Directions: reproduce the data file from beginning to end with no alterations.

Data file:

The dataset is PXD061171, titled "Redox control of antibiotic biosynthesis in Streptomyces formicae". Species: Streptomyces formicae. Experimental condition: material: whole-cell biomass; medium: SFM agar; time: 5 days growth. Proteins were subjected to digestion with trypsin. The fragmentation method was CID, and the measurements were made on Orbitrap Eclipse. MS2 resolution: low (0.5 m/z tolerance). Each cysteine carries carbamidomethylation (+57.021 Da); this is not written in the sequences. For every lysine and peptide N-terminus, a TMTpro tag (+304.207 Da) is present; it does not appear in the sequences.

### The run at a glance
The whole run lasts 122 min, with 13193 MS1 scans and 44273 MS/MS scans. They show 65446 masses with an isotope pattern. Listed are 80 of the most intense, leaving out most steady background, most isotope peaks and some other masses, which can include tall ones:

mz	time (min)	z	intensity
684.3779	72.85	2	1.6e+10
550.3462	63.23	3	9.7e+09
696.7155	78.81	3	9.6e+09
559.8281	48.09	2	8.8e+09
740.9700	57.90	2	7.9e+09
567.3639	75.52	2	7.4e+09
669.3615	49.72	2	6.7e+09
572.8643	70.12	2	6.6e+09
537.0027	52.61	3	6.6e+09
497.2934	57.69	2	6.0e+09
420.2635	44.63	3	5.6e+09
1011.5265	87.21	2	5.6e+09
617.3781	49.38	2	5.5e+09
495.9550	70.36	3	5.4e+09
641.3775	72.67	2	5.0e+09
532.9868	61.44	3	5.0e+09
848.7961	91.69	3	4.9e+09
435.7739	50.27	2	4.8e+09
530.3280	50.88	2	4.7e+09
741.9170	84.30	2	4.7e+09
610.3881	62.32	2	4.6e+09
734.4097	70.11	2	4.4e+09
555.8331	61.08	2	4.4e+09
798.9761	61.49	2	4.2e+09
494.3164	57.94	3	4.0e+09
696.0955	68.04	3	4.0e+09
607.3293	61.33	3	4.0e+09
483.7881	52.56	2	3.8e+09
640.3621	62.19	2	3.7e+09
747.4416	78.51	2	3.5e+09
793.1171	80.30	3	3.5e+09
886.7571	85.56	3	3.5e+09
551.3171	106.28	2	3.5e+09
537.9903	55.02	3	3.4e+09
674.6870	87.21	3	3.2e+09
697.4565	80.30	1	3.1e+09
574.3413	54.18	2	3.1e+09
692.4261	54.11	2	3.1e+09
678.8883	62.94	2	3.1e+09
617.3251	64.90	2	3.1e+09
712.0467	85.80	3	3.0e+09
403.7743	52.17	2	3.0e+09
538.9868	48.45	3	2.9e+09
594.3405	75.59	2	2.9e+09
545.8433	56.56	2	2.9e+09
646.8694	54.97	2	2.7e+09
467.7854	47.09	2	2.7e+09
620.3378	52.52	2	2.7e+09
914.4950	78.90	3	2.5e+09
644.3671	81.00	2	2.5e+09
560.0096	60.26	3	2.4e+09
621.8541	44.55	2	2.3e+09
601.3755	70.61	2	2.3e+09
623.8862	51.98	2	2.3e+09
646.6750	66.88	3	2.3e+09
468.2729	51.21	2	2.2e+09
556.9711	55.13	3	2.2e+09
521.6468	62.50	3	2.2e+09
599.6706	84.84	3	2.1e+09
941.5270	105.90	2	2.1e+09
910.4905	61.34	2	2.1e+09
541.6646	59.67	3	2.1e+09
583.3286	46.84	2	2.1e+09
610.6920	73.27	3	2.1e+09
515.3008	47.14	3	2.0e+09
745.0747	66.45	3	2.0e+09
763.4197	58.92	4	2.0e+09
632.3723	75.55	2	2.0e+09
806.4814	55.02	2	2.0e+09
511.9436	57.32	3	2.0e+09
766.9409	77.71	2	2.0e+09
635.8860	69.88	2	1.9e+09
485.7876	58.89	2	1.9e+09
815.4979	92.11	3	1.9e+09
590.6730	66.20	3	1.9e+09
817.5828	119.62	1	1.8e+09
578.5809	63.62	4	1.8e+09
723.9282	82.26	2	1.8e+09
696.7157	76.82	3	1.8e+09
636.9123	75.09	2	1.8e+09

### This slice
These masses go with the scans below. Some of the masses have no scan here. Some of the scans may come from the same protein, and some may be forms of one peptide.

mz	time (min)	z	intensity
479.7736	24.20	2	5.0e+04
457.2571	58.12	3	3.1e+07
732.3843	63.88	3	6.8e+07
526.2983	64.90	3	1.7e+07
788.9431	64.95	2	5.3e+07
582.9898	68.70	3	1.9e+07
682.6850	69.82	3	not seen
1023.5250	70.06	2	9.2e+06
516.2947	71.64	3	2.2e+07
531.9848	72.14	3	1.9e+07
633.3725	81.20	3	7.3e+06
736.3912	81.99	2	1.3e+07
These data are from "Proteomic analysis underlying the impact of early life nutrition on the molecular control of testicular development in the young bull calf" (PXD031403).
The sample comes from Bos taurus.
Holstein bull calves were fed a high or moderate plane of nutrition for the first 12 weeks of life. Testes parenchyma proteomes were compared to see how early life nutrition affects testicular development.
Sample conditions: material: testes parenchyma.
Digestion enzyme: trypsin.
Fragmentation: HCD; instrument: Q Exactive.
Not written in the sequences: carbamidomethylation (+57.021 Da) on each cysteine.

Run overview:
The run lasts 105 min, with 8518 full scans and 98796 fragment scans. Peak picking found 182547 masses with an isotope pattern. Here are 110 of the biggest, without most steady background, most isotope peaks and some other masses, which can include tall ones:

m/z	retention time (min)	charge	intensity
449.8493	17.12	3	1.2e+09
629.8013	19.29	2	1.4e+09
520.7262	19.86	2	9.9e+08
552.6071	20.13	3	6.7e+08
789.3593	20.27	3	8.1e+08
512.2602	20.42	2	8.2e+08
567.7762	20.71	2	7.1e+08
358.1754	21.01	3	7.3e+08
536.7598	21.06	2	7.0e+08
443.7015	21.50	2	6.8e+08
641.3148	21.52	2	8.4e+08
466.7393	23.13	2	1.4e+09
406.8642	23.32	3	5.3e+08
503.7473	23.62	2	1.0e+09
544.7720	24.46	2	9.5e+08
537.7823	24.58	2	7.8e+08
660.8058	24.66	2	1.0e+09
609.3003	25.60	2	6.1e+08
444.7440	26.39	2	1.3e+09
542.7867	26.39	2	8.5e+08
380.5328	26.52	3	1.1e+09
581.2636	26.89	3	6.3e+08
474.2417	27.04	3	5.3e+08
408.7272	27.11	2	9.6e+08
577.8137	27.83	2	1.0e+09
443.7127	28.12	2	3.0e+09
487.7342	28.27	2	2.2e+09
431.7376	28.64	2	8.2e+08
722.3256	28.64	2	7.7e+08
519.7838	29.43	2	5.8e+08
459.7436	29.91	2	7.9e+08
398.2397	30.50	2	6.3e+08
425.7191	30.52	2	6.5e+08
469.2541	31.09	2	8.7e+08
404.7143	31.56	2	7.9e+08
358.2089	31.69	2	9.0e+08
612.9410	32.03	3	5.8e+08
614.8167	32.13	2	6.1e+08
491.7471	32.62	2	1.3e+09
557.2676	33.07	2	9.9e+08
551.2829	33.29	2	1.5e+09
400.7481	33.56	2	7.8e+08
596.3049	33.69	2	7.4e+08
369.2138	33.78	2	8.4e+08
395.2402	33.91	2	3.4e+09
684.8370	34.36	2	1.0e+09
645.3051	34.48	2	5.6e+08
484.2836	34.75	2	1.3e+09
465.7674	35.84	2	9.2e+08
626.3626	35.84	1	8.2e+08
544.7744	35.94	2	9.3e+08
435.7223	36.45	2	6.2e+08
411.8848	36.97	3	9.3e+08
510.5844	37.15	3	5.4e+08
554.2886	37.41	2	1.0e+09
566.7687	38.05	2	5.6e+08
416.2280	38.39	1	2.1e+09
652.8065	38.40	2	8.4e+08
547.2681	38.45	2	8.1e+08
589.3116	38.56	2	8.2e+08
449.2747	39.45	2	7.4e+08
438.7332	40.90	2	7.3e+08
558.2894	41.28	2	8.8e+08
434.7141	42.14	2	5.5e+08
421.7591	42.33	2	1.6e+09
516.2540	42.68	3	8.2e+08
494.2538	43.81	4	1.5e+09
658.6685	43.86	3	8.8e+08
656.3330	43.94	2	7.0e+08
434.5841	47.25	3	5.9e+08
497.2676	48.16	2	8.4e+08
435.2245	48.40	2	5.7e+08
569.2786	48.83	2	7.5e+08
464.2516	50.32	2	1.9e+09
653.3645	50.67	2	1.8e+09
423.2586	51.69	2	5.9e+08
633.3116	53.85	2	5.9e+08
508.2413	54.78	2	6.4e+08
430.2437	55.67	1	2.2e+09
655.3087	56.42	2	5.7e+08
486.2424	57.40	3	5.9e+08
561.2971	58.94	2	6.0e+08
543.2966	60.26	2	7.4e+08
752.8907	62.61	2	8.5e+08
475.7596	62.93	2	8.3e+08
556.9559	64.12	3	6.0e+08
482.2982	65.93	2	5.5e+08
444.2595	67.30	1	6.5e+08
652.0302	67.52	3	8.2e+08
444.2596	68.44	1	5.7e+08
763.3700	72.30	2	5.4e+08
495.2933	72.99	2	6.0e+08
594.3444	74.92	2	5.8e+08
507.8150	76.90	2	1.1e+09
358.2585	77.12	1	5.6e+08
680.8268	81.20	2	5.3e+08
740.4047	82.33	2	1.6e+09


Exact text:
The dataset is PXD061171, titled "Redox control of antibiotic biosynthesis in Streptomyces formicae". Species: Streptomyces formicae. Experimental condition: material: whole-cell biomass; medium: SFM agar; time: 5 days growth. Proteins were subjected to digestion with trypsin. The fragmentation method was CID, and the measurements were made on Orbitrap Eclipse. MS2 resolution: low (0.5 m/z tolerance). Each cysteine carries carbamidomethylation (+57.021 Da); this is not written in the sequences. For every lysine and peptide N-terminus, a TMTpro tag (+304.207 Da) is present; it does not appear in the sequences.

### The run at a glance
The whole run lasts 122 min, with 13193 MS1 scans and 44273 MS/MS scans. They show 65446 masses with an isotope pattern. Listed are 80 of the most intense, leaving out most steady background, most isotope peaks and some other masses, which can include tall ones:

mz	time (min)	z	intensity
684.3779	72.85	2	1.6e+10
550.3462	63.23	3	9.7e+09
696.7155	78.81	3	9.6e+09
559.8281	48.09	2	8.8e+09
740.9700	57.90	2	7.9e+09
567.3639	75.52	2	7.4e+09
669.3615	49.72	2	6.7e+09
572.8643	70.12	2	6.6e+09
537.0027	52.61	3	6.6e+09
497.2934	57.69	2	6.0e+09
420.2635	44.63	3	5.6e+09
1011.5265	87.21	2	5.6e+09
617.3781	49.38	2	5.5e+09
495.9550	70.36	3	5.4e+09
641.3775	72.67	2	5.0e+09
532.9868	61.44	3	5.0e+09
848.7961	91.69	3	4.9e+09
435.7739	50.27	2	4.8e+09
530.3280	50.88	2	4.7e+09
741.9170	84.30	2	4.7e+09
610.3881	62.32	2	4.6e+09
734.4097	70.11	2	4.4e+09
555.8331	61.08	2	4.4e+09
798.9761	61.49	2	4.2e+09
494.3164	57.94	3	4.0e+09
696.0955	68.04	3	4.0e+09
607.3293	61.33	3	4.0e+09
483.7881	52.56	2	3.8e+09
640.3621	62.19	2	3.7e+09
747.4416	78.51	2	3.5e+09
793.1171	80.30	3	3.5e+09
886.7571	85.56	3	3.5e+09
551.3171	106.28	2	3.5e+09
537.9903	55.02	3	3.4e+09
674.6870	87.21	3	3.2e+09
697.4565	80.30	1	3.1e+09
574.3413	54.18	2	3.1e+09
692.4261	54.11	2	3.1e+09
678.8883	62.94	2	3.1e+09
617.3251	64.90	2	3.1e+09
712.0467	85.80	3	3.0e+09
403.7743	52.17	2	3.0e+09
538.9868	48.45	3	2.9e+09
594.3405	75.59	2	2.9e+09
545.8433	56.56	2	2.9e+09
646.8694	54.97	2	2.7e+09
467.7854	47.09	2	2.7e+09
620.3378	52.52	2	2.7e+09
914.4950	78.90	3	2.5e+09
644.3671	81.00	2	2.5e+09
560.0096	60.26	3	2.4e+09
621.8541	44.55	2	2.3e+09
601.3755	70.61	2	2.3e+09
623.8862	51.98	2	2.3e+09
646.6750	66.88	3	2.3e+09
468.2729	51.21	2	2.2e+09
556.9711	55.13	3	2.2e+09
521.6468	62.50	3	2.2e+09
599.6706	84.84	3	2.1e+09
941.5270	105.90	2	2.1e+09
910.4905	61.34	2	2.1e+09
541.6646	59.67	3	2.1e+09
583.3286	46.84	2	2.1e+09
610.6920	73.27	3	2.1e+09
515.3008	47.14	3	2.0e+09
745.0747	66.45	3	2.0e+09
763.4197	58.92	4	2.0e+09
632.3723	75.55	2	2.0e+09
806.4814	55.02	2	2.0e+09
511.9436	57.32	3	2.0e+09
766.9409	77.71	2	2.0e+09
635.8860	69.88	2	1.9e+09
485.7876	58.89	2	1.9e+09
815.4979	92.11	3	1.9e+09
590.6730	66.20	3	1.9e+09
817.5828	119.62	1	1.8e+09
578.5809	63.62	4	1.8e+09
723.9282	82.26	2	1.8e+09
696.7157	76.82	3	1.8e+09
636.9123	75.09	2	1.8e+09

### This slice
These masses go with the scans below. Some of the masses have no scan here. Some of the scans may come from the same protein, and some may be forms of one peptide.

mz	time (min)	z	intensity
479.7736	24.20	2	5.0e+04
457.2571	58.12	3	3.1e+07
732.3843	63.88	3	6.8e+07
526.2983	64.90	3	1.7e+07
788.9431	64.95	2	5.3e+07
582.9898	68.70	3	1.9e+07
682.6850	69.82	3	not seen
1023.5250	70.06	2	9.2e+06
516.2947	71.64	3	2.2e+07
531.9848	72.14	3	1.9e+07
633.3725	81.20	3	7.3e+06
736.3912	81.99	2	1.3e+07
These data are from "Proteomic analysis underlying the impact of early life nutrition on the molecular control of testicular development in the young bull calf" (PXD031403).
The sample comes from Bos taurus.
Holstein bull calves were fed a high or moderate plane of nutrition for the first 12 weeks of life. Testes parenchyma proteomes were compared to see how early life nutrition affects testicular development.
Sample conditions: material: testes parenchyma.
Digestion enzyme: trypsin.
Fragmentation: HCD; instrument: Q Exactive.
Not written in the sequences: carbamidomethylation (+57.021 Da) on each cysteine.

Run overview:
The run lasts 105 min, with 8518 full scans and 98796 fragment scans. Peak picking found 182547 masses with an isotope pattern. Here are 110 of the biggest, without most steady background, most isotope peaks and some other masses, which can include tall ones:

m/z	retention time (min)	charge	intensity
449.8493	17.12	3	1.2e+09
629.8013	19.29	2	1.4e+09
520.7262	19.86	2	9.9e+08
552.6071	20.13	3	6.7e+08
789.3593	20.27	3	8.1e+08
512.2602	20.42	2	8.2e+08
567.7762	20.71	2	7.1e+08
358.1754	21.01	3	7.3e+08
536.7598	21.06	2	7.0e+08
443.7015	21.50	2	6.8e+08
641.3148	21.52	2	8.4e+08
466.7393	23.13	2	1.4e+09
406.8642	23.32	3	5.3e+08
503.7473	23.62	2	1.0e+09
544.7720	24.46	2	9.5e+08
537.7823	24.58	2	7.8e+08
660.8058	24.66	2	1.0e+09
609.3003	25.60	2	6.1e+08
444.7440	26.39	2	1.3e+09
542.7867	26.39	2	8.5e+08
380.5328	26.52	3	1.1e+09
581.2636	26.89	3	6.3e+08
474.2417	27.04	3	5.3e+08
408.7272	27.11	2	9.6e+08
577.8137	27.83	2	1.0e+09
443.7127	28.12	2	3.0e+09
487.7342	28.27	2	2.2e+09
431.7376	28.64	2	8.2e+08
722.3256	28.64	2	7.7e+08
519.7838	29.43	2	5.8e+08
459.7436	29.91	2	7.9e+08
398.2397	30.50	2	6.3e+08
425.7191	30.52	2	6.5e+08
469.2541	31.09	2	8.7e+08
404.7143	31.56	2	7.9e+08
358.2089	31.69	2	9.0e+08
612.9410	32.03	3	5.8e+08
614.8167	32.13	2	6.1e+08
491.7471	32.62	2	1.3e+09
557.2676	33.07	2	9.9e+08
551.2829	33.29	2	1.5e+09
400.7481	33.56	2	7.8e+08
596.3049	33.69	2	7.4e+08
369.2138	33.78	2	8.4e+08
395.2402	33.91	2	3.4e+09
684.8370	34.36	2	1.0e+09
645.3051	34.48	2	5.6e+08
484.2836	34.75	2	1.3e+09
465.7674	35.84	2	9.2e+08
626.3626	35.84	1	8.2e+08
544.7744	35.94	2	9.3e+08
435.7223	36.45	2	6.2e+08
411.8848	36.97	3	9.3e+08
510.5844	37.15	3	5.4e+08
554.2886	37.41	2	1.0e+09
566.7687	38.05	2	5.6e+08
416.2280	38.39	1	2.1e+09
652.8065	38.40	2	8.4e+08
547.2681	38.45	2	8.1e+08
589.3116	38.56	2	8.2e+08
449.2747	39.45	2	7.4e+08
438.7332	40.90	2	7.3e+08
558.2894	41.28	2	8.8e+08
434.7141	42.14	2	5.5e+08
421.7591	42.33	2	1.6e+09
516.2540	42.68	3	8.2e+08
494.2538	43.81	4	1.5e+09
658.6685	43.86	3	8.8e+08
656.3330	43.94	2	7.0e+08
434.5841	47.25	3	5.9e+08
497.2676	48.16	2	8.4e+08
435.2245	48.40	2	5.7e+08
569.2786	48.83	2	7.5e+08
464.2516	50.32	2	1.9e+09
653.3645	50.67	2	1.8e+09
423.2586	51.69	2	5.9e+08
633.3116	53.85	2	5.9e+08
508.2413	54.78	2	6.4e+08
430.2437	55.67	1	2.2e+09
655.3087	56.42	2	5.7e+08
486.2424	57.40	3	5.9e+08
561.2971	58.94	2	6.0e+08
543.2966	60.26	2	7.4e+08
752.8907	62.61	2	8.5e+08
475.7596	62.93	2	8.3e+08
556.9559	64.12	3	6.0e+08
482.2982	65.93	2	5.5e+08
444.2595	67.30	1	6.5e+08
652.0302	67.52	3	8.2e+08
444.2596	68.44	1	5.7e+08
763.3700	72.30	2	5.4e+08
495.2933	72.99	2	6.0e+08
594.3444	74.92	2	5.8e+08
507.8150	76.90	2	1.1e+09
358.2585	77.12	1	5.6e+08
680.8268	81.20	2	5.3e+08
740.4047	82.33	2	1.6e+09